How Financial Security and Useful Skills Change Your Decision-Making Process

A few weeks ago, an interesting event occurred in one of my old hobbies that sheds a wonderful light on how decision making processes of people change as they achieve success in the world. Bear with me – I have some interesting points that relate to this story.

Recently, there was a very large Magic: the Gathering tournament in Las Vegas. This tournament had an attendance in the ballpark of five thousand players and offered very nice cash prizes, including a $4,000 cash prize for first place and even $1,000 cash to players who rank fifth through eighth in the final standings. There are additional perks, too, for people who play in a lot of large cash tournaments, as there are ongoing seasonal points that they can earn to earn free admission and qualification for some events that can earn very large cash prizes, on the order of $50,000.

To put it simply, there’s a lot of money on the line, especially for the skilled players who have a good chance of winning the event.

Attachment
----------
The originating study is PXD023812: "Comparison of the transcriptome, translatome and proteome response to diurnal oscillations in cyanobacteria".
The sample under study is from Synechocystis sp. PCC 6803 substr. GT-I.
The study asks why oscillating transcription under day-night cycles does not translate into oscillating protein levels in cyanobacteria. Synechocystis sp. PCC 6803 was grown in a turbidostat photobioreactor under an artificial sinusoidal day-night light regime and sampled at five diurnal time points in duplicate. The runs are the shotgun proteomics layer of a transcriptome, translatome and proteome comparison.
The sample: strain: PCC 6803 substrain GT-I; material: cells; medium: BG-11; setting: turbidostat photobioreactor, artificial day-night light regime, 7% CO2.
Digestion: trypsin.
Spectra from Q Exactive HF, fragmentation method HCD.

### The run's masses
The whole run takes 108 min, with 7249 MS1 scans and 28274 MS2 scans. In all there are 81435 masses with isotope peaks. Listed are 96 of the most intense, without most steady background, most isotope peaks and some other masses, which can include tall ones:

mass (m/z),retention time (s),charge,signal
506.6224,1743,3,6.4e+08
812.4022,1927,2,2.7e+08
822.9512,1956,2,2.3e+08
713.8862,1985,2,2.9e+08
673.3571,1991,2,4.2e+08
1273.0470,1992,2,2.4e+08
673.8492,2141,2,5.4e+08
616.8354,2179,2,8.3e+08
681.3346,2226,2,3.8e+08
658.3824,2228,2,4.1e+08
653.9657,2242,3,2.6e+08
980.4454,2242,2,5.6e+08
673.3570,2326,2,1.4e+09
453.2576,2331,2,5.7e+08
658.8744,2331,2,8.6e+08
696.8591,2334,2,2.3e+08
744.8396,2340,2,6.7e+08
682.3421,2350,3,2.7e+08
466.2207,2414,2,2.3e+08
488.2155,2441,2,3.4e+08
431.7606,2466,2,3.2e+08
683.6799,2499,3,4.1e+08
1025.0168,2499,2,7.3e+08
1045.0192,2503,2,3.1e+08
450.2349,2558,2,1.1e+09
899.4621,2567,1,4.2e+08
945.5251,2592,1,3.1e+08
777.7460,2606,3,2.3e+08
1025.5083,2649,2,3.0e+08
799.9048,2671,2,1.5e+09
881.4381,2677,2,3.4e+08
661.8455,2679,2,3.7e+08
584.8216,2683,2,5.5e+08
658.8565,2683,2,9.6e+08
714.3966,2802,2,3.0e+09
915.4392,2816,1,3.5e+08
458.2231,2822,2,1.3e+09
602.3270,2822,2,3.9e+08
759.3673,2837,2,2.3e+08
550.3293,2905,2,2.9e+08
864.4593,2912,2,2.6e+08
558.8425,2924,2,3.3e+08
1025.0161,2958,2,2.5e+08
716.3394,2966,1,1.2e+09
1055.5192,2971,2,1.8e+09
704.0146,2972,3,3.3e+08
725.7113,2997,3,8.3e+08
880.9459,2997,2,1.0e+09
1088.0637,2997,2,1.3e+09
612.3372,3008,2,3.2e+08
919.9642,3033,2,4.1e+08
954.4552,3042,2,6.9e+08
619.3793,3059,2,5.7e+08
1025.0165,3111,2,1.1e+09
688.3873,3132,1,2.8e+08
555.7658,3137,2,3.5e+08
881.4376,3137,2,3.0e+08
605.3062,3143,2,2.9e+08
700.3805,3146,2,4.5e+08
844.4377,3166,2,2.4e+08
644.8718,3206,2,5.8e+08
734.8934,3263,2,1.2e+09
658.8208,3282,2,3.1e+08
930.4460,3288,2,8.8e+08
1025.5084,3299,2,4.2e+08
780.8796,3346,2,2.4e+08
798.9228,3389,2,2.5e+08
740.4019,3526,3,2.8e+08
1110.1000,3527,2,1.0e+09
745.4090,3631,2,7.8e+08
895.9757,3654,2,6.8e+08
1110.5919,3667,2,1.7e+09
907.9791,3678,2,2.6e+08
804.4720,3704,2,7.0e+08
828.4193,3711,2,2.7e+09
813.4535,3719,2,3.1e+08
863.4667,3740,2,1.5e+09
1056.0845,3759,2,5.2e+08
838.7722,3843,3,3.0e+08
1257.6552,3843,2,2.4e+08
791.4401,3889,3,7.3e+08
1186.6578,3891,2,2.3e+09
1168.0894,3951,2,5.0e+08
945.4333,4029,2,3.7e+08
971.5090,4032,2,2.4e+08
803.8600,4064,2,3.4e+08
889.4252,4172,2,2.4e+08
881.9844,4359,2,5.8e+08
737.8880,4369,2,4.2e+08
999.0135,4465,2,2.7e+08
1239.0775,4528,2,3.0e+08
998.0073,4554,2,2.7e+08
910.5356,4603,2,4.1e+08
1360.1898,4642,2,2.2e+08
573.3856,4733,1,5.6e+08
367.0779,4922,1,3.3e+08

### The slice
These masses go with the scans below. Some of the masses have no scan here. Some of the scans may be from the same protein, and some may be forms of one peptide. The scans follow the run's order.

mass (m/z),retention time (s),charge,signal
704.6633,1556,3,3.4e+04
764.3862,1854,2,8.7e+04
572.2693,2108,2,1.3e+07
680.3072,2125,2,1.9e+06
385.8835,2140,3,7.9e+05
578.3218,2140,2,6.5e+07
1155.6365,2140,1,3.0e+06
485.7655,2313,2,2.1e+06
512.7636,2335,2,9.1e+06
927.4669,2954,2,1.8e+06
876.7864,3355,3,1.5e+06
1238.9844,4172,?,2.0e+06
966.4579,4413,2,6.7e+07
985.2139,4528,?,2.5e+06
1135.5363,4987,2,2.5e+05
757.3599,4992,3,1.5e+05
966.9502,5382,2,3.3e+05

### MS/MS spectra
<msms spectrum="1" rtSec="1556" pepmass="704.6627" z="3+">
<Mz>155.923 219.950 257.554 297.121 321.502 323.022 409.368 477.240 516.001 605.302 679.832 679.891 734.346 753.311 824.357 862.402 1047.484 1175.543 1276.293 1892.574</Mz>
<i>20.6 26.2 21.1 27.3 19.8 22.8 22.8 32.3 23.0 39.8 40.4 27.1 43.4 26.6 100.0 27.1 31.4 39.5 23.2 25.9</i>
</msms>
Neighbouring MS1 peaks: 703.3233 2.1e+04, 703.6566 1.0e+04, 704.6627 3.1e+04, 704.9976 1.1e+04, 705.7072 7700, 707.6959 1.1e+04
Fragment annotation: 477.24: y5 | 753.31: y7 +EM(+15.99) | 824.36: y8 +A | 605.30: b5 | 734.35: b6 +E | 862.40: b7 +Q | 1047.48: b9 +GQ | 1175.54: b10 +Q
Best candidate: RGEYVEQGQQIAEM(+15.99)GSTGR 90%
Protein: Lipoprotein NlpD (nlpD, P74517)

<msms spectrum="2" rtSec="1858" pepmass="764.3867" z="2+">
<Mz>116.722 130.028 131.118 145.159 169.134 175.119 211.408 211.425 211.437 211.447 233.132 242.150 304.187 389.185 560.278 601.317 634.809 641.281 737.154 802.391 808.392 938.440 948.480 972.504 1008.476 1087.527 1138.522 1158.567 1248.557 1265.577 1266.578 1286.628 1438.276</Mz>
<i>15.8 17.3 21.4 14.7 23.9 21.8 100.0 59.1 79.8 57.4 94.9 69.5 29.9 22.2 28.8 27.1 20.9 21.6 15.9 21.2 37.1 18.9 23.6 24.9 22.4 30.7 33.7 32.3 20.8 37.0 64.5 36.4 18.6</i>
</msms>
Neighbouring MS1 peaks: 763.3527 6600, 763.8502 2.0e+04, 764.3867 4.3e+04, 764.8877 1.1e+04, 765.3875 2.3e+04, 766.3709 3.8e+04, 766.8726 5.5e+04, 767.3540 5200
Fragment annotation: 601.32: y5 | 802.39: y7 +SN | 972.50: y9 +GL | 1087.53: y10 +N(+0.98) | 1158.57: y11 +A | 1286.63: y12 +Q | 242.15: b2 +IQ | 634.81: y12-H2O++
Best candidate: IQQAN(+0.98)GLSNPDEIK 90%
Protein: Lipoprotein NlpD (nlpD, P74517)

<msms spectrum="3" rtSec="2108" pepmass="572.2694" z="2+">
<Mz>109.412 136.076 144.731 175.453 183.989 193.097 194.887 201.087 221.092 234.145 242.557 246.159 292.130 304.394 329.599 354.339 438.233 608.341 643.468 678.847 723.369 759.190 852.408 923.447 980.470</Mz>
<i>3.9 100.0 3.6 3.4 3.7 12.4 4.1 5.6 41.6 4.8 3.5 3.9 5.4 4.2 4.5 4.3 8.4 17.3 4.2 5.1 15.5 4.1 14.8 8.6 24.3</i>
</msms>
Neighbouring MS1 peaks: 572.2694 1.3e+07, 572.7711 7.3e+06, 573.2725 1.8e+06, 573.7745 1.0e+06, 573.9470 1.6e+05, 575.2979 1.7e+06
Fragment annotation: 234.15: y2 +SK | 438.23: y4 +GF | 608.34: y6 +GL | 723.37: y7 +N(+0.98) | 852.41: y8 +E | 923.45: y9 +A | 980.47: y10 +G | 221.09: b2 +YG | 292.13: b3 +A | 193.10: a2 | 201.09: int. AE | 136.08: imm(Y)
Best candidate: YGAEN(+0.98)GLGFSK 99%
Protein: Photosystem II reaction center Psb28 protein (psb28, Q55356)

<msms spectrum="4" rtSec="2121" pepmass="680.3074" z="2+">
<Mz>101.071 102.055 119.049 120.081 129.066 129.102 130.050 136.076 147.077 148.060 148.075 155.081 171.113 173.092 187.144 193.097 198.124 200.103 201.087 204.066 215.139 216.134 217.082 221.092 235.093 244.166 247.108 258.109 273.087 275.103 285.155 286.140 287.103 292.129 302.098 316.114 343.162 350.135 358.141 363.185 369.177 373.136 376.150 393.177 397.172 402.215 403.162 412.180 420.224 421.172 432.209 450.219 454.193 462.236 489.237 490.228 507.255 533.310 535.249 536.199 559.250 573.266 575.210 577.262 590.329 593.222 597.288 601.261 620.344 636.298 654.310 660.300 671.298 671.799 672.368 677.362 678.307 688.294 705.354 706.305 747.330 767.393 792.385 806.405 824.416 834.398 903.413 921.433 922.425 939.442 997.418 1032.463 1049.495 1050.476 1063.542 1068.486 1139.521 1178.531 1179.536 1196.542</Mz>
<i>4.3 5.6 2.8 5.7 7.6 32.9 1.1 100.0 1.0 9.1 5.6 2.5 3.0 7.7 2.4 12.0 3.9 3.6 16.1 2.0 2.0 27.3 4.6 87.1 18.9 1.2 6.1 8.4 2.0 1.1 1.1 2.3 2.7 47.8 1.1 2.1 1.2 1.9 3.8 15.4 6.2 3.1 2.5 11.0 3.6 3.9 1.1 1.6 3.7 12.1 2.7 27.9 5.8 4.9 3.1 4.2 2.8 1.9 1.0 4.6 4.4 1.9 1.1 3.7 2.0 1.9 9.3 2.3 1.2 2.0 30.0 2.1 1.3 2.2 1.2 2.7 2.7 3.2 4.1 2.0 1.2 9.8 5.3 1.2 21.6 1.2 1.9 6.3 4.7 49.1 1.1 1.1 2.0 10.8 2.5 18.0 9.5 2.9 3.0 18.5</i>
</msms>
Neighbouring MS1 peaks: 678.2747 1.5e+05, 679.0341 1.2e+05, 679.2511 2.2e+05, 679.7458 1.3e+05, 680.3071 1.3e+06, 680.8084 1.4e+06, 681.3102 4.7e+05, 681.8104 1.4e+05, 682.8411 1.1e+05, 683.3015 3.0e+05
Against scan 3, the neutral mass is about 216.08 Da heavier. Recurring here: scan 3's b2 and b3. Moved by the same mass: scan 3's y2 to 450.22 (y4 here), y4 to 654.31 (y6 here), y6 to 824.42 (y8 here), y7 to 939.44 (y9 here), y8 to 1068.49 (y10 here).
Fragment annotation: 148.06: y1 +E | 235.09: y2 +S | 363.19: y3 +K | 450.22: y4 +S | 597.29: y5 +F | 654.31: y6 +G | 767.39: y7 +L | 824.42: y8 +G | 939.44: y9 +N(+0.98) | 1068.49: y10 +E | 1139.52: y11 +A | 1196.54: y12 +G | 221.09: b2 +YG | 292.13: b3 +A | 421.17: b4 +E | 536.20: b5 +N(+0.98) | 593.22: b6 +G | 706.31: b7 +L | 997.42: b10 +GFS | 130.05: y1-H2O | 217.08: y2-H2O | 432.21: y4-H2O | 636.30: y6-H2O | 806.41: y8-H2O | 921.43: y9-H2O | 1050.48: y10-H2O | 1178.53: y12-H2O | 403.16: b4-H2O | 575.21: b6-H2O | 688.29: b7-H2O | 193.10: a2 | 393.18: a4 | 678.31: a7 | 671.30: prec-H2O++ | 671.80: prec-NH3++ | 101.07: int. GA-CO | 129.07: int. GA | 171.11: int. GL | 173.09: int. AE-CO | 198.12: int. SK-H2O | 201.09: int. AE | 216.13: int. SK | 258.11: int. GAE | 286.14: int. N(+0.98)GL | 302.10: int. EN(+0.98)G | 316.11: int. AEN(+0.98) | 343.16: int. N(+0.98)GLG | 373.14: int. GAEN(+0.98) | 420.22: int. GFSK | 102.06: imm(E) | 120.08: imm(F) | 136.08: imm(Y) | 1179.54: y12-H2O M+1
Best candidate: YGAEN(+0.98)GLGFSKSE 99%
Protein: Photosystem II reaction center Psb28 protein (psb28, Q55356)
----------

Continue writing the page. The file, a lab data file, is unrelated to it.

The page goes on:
So, let’s roll forward to the end of the event. The final eight players get to participate in a special event to determine the top eight seedings – it’s a miniature eight man tournament. Just before this event, the players have a draft where they take turns choosing the cards they’re going to play with from a larger pool of cards. Think of it as being like the NBA Draft or the NFL Draft or the MLB Draft if you’re familiar with those sports, where the players in this Las Vegas tournament are drafting cards to play with out of a dwindling card pool much like sports franchises draft players out of a dwindling pool of available prospects.

Here’s where we introduce Pascal Maynard. By the most common estimate, Pascal is the 39th best player in the world. While he would not necessarily be a favorite to win this event, it’s not unreasonable for him to have made the top eight.

Still, Pascal has not had enough lasting success in Magic to make a living at it.